NewEnergyNews-Butterfield Archive

WALL STREET JOURNAL'S Environmental Capital quotes NewEnergyNews:

  • 06/05/2007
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    WALL STREET JOURNAL selects NewEnergyNews as one of the "Blogs We Are Reading" --

  • 05/14/2007
  • 04/16/2007
  • 03/28/2007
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      Anne B. Butterfield of DAILY CAMERA, a biweekly contributor to NewEnergyNews


    • My Novels: OIL IN THEIR BLOOD, The American Decades & OIL IN THEIR BLOOD, The Story of Our Addiction
    • Review of OIL IN THEIR BLOOD, The American Decades by Mark S. Friedman
    • OIL IN THEIR BLOOD, The American Decades, the second volume of Herman K. Trabish’s retelling of oil’s history in fiction, picks up where the first book in the series, OIL IN THEIR BLOOD, The Story of Our Addiction, left off. The new book is an engrossing, informative and entertaining tale of the Roaring 20s, World War II and the Cold War. You don’t have to know anything about the first historical fiction’s adventures set between the Civil War, when oil became a major commodity, and World War I, when it became a vital commodity, to enjoy this new chronicle of the U.S. emergence as a world superpower and a world oil power.
    • As the new book opens, Lefash, a minor character in the first book, witnesses the role Big Oil played in designing the post-Great War world at the Paris Peace Conference of 1919. Unjustly implicated in a murder perpetrated by Big Oil agents, LeFash takes the name Livingstone and flees to the U.S. to clear himself. Livingstone’s quest leads him through Babe Ruth’s New York City and Al Capone’s Chicago into oil boom Oklahoma. Stymied by oil and circumstance, Livingstone marries, has a son and eventually, surprisingly, resolves his grievances with the murderer and with oil.
    • In the new novel’s second episode the oil-and-auto-industry dynasty from the first book re-emerges in the charismatic person of Victoria Wade Bridger, “the woman everybody loved.” Victoria meets Saudi dynasty founder Ibn Saud, spies for the State Department in the Vichy embassy in Washington, D.C., and – for profound and moving personal reasons – accepts a mission into the heart of Nazi-occupied Eastern Europe. Underlying all Victoria’s travels is the struggle between the allies and axis for control of the crucial oil resources that drove World War II.
    • As the Cold War begins, the novel’s third episode recounts the historic 1951 moment when Britain’s MI-6 handed off its operations in Iran to the CIA, marking the end to Britain’s dark manipulations and the beginning of the same work by the CIA. But in Trabish’s telling, the covert overthrow of Mossadeq in favor of the ill-fated Shah becomes a compelling romance and a melodramatic homage to the iconic “Casablanca” of Bogart and Bergman.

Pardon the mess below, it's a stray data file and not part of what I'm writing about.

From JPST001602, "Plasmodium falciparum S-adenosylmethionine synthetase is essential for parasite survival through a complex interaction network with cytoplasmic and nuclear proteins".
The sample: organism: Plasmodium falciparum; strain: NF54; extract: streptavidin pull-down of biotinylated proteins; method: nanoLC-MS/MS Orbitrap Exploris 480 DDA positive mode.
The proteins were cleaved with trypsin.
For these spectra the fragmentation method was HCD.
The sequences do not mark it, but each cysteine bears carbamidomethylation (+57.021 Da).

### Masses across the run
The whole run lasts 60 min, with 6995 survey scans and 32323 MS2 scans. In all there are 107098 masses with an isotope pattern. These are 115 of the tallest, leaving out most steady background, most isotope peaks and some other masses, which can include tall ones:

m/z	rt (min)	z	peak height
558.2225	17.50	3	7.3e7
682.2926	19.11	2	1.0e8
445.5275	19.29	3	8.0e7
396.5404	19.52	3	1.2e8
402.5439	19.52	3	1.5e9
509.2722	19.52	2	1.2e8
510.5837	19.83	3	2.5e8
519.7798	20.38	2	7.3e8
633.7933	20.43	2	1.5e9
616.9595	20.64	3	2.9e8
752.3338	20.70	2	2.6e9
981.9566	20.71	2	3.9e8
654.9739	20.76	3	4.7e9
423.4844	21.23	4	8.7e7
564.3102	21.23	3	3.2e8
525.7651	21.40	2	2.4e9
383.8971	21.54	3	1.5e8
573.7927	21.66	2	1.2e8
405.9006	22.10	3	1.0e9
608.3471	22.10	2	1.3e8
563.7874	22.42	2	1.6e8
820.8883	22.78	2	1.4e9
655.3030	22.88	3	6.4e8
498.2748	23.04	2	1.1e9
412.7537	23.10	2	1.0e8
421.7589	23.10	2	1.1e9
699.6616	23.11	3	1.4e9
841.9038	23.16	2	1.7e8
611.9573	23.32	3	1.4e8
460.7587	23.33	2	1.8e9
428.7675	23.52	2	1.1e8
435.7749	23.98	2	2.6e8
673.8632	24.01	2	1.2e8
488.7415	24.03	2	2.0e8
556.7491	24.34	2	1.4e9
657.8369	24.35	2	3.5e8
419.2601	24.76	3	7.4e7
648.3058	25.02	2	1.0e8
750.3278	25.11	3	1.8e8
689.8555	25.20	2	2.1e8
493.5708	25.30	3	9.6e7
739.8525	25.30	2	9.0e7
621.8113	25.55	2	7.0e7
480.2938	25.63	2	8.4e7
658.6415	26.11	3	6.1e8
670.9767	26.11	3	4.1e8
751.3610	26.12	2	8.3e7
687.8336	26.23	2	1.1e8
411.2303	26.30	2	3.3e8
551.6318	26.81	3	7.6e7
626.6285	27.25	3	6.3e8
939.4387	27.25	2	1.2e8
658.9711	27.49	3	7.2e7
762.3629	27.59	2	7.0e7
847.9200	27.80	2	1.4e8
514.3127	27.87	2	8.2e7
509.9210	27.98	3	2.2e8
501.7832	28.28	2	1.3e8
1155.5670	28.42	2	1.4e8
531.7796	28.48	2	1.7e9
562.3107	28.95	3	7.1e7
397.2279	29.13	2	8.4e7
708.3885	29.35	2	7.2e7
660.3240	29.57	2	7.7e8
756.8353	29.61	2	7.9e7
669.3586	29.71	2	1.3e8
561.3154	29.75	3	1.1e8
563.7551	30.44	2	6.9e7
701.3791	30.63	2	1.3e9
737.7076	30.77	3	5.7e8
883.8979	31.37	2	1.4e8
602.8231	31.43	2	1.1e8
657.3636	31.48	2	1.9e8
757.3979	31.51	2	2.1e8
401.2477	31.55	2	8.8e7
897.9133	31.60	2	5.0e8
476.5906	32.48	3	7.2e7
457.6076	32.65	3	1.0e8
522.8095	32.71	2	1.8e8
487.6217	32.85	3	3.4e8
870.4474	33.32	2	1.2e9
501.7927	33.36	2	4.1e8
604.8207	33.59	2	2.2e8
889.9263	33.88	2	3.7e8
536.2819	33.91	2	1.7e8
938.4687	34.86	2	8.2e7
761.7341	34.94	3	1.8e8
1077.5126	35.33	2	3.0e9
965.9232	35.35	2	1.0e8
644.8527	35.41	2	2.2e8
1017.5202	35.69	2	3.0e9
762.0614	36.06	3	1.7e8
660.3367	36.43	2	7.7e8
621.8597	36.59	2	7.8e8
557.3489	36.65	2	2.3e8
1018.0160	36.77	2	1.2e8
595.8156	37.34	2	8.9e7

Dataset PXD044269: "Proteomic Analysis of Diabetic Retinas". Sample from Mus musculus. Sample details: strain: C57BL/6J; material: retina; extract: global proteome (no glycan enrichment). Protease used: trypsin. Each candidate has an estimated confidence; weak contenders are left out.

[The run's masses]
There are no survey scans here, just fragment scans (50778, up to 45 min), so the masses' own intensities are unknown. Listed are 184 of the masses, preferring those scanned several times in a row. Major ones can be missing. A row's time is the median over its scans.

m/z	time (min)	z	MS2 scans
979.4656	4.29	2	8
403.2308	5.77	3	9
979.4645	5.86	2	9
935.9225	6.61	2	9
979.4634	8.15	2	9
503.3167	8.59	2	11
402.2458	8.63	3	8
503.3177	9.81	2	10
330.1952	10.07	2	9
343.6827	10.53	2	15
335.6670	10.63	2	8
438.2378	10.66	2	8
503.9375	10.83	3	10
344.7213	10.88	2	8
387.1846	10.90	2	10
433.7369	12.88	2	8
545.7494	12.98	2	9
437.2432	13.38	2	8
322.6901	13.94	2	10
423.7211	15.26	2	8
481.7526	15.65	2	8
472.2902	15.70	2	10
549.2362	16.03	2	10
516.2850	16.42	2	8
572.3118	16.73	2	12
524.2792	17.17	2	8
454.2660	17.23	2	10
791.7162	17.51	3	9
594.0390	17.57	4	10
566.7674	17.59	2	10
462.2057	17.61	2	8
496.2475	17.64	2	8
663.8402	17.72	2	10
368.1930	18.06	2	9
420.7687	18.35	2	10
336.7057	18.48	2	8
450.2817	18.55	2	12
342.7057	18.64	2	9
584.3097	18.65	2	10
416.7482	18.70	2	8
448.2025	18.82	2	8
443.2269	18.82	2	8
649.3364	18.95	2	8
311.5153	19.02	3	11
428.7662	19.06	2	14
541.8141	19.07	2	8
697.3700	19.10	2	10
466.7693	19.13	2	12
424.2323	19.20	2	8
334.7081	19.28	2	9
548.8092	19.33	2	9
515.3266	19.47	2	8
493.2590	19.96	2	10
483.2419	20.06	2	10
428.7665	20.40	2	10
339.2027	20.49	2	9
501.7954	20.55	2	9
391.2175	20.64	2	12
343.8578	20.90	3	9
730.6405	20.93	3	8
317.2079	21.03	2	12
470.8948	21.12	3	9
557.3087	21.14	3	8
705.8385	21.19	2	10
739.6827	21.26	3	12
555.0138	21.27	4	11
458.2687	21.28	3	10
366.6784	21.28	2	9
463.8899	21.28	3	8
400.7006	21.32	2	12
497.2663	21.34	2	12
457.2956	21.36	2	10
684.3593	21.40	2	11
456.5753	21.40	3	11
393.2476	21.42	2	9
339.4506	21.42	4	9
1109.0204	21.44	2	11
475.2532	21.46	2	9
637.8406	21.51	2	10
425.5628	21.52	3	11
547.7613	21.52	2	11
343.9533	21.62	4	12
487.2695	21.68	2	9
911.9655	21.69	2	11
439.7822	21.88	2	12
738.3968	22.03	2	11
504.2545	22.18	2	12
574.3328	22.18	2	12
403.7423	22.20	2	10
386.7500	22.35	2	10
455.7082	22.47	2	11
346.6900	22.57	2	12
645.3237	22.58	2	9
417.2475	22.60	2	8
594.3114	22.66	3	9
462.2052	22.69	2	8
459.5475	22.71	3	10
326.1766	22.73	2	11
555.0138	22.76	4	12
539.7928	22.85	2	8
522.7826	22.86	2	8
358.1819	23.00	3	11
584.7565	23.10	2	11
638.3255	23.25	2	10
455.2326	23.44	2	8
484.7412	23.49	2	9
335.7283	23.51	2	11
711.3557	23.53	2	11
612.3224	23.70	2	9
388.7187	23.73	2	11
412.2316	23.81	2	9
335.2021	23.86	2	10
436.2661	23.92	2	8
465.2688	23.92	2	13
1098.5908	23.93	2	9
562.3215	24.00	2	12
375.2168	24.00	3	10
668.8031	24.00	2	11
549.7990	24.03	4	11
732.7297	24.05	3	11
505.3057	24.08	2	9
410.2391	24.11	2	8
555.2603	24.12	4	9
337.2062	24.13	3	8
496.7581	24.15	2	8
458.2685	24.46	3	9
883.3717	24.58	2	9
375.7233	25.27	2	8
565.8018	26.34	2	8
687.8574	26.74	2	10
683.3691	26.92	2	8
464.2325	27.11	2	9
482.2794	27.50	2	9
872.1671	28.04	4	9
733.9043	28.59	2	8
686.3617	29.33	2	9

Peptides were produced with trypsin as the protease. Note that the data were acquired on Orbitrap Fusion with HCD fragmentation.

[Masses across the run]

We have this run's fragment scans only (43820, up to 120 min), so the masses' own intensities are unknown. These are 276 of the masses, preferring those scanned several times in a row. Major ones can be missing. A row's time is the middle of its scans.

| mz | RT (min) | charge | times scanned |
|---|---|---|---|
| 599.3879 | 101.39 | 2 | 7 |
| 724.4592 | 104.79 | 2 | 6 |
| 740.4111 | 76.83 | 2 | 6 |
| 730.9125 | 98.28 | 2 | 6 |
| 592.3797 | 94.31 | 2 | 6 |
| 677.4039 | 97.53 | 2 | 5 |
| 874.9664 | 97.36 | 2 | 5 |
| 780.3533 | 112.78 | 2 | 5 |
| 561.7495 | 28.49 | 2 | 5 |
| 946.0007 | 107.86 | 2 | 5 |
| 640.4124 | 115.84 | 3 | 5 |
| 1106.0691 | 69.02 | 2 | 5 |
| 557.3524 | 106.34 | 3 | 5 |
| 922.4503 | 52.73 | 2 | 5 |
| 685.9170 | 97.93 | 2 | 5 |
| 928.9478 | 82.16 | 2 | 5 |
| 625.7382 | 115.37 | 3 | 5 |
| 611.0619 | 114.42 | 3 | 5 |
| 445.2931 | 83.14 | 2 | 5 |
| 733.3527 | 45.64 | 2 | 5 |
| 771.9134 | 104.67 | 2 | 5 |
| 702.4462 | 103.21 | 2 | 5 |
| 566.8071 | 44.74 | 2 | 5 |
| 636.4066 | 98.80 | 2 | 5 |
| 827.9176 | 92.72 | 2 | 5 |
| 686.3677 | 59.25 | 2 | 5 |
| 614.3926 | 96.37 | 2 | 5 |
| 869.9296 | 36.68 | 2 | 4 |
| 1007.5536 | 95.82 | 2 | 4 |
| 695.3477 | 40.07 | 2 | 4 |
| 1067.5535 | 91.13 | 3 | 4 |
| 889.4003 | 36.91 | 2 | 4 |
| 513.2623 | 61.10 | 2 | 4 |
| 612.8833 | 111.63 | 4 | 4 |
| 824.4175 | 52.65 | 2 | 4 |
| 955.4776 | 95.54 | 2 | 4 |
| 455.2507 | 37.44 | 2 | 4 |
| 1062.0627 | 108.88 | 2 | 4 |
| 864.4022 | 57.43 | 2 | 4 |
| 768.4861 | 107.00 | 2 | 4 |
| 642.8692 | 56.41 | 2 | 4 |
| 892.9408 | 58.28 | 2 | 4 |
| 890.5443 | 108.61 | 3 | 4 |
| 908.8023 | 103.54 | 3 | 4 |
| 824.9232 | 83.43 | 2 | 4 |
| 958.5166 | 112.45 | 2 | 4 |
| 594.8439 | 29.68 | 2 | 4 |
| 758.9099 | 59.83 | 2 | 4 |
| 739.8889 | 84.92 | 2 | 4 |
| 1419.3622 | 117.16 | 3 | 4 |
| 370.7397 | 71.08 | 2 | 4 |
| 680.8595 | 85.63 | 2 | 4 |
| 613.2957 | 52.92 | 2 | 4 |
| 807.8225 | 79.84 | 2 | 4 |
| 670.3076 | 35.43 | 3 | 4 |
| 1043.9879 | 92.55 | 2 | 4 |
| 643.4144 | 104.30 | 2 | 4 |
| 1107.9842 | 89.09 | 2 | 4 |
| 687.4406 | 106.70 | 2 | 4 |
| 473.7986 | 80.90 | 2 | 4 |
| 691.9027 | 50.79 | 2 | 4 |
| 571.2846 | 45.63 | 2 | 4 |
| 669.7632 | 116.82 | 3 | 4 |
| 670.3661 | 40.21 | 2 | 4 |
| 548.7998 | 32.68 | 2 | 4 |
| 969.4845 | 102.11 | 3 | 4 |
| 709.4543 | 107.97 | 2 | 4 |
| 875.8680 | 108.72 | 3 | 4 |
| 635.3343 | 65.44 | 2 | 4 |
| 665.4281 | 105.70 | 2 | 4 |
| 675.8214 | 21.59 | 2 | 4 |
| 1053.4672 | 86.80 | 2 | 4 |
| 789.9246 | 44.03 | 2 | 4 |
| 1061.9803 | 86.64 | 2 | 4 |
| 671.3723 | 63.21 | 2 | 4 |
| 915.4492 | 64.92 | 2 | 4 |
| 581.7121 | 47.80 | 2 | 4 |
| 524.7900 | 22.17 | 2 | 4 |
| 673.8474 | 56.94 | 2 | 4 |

• Monty Livingstone, veteran of an oil field youth, European WWII combat and a star-crossed post-war Berlin affair with a Russian female soldier, comes to 1951 Iran working for a U.S. oil company. He re-encounters his lost Russian love, now a Soviet agent helping prop up Mossadeq and extend Mother Russia’s Iranian oil ambitions. The reunited lovers are caught in a web of political, religious and Cold War forces until oil and power merge to restore the Shah to his future fate. The romance ends satisfyingly, America and the Soviet Union are the only forces left on the world stage and ambiguity is resolved with the answer so many of Trabish’s characters ultimately turn to: Oil.
    • Commenting on a recent National Petroleum Council report calling for government subsidies of the fossil fuels industries, a distinguished scholar said, “It appears that the whole report buys these dubious arguments that the consumer of energy is somehow stupid about energy…” Trabish’s great and important accomplishment is that you cannot read his emotionally engaging and informative tall tales and remain that stupid energy consumer. With our world rushing headlong toward Peak Oil and epic climate change, the OIL IN THEIR BLOOD series is a timely service as well as a consummate literary performance.
    • Oil history journal articles by Dr. Trabish: Oil Stories and Histories
    • Review of OIL IN THEIR BLOOD, The Story of Our Addiction by Mark S. Friedman
    • "...ours is a culture of energy illiterates." (Paul Roberts, THE END OF OIL)
    • OIL IN THEIR BLOOD, a superb new historical fiction by Herman K. Trabish, addresses our energy illiteracy by putting the development of our addiction into a story about real people, giving readers a chance to think about how our addiction happened. Trabish's style is fine, straightforward storytelling and he tells his stories through his characters.
    • The book is the answer an oil family's matriarch gives to an interviewer who asks her to pass judgment on the industry. Like history itself, it is easier to tell stories about the oil industry than to judge it. She and Trabish let readers come to their own conclusions.
    • She begins by telling the story of her parents in post-Civil War western Pennsylvania, when oil became big business. This part of the story is like a John Ford western and its characters are classic American melodramatic heroes, heroines and villains.
    • In Part II, the matriarch tells the tragic story of the second generation and reveals how she came to be part of the tales. We see oil become an international commodity, traded on Wall Street and sought from London to Baku to Mesopotamia to Borneo. A baseball subplot compares the growth of the oil business to the growth of baseball, a fascinating reflection of our current president's personal career.
    • There is an unforgettable image near the center of the story: International oil entrepreneurs talk on a Baku street. This is Trabish at his best, portraying good men doing bad and bad men doing good, all laying plans for wealth and power in the muddy, oily alley of a tiny ancient town in the middle of everywhere. Because Part I was about triumphant American heroes, the tragedy here is entirely unexpected, despite Trabish's repeated allusions to other stories (Casey At The Bat, Hamlet) that do not end well.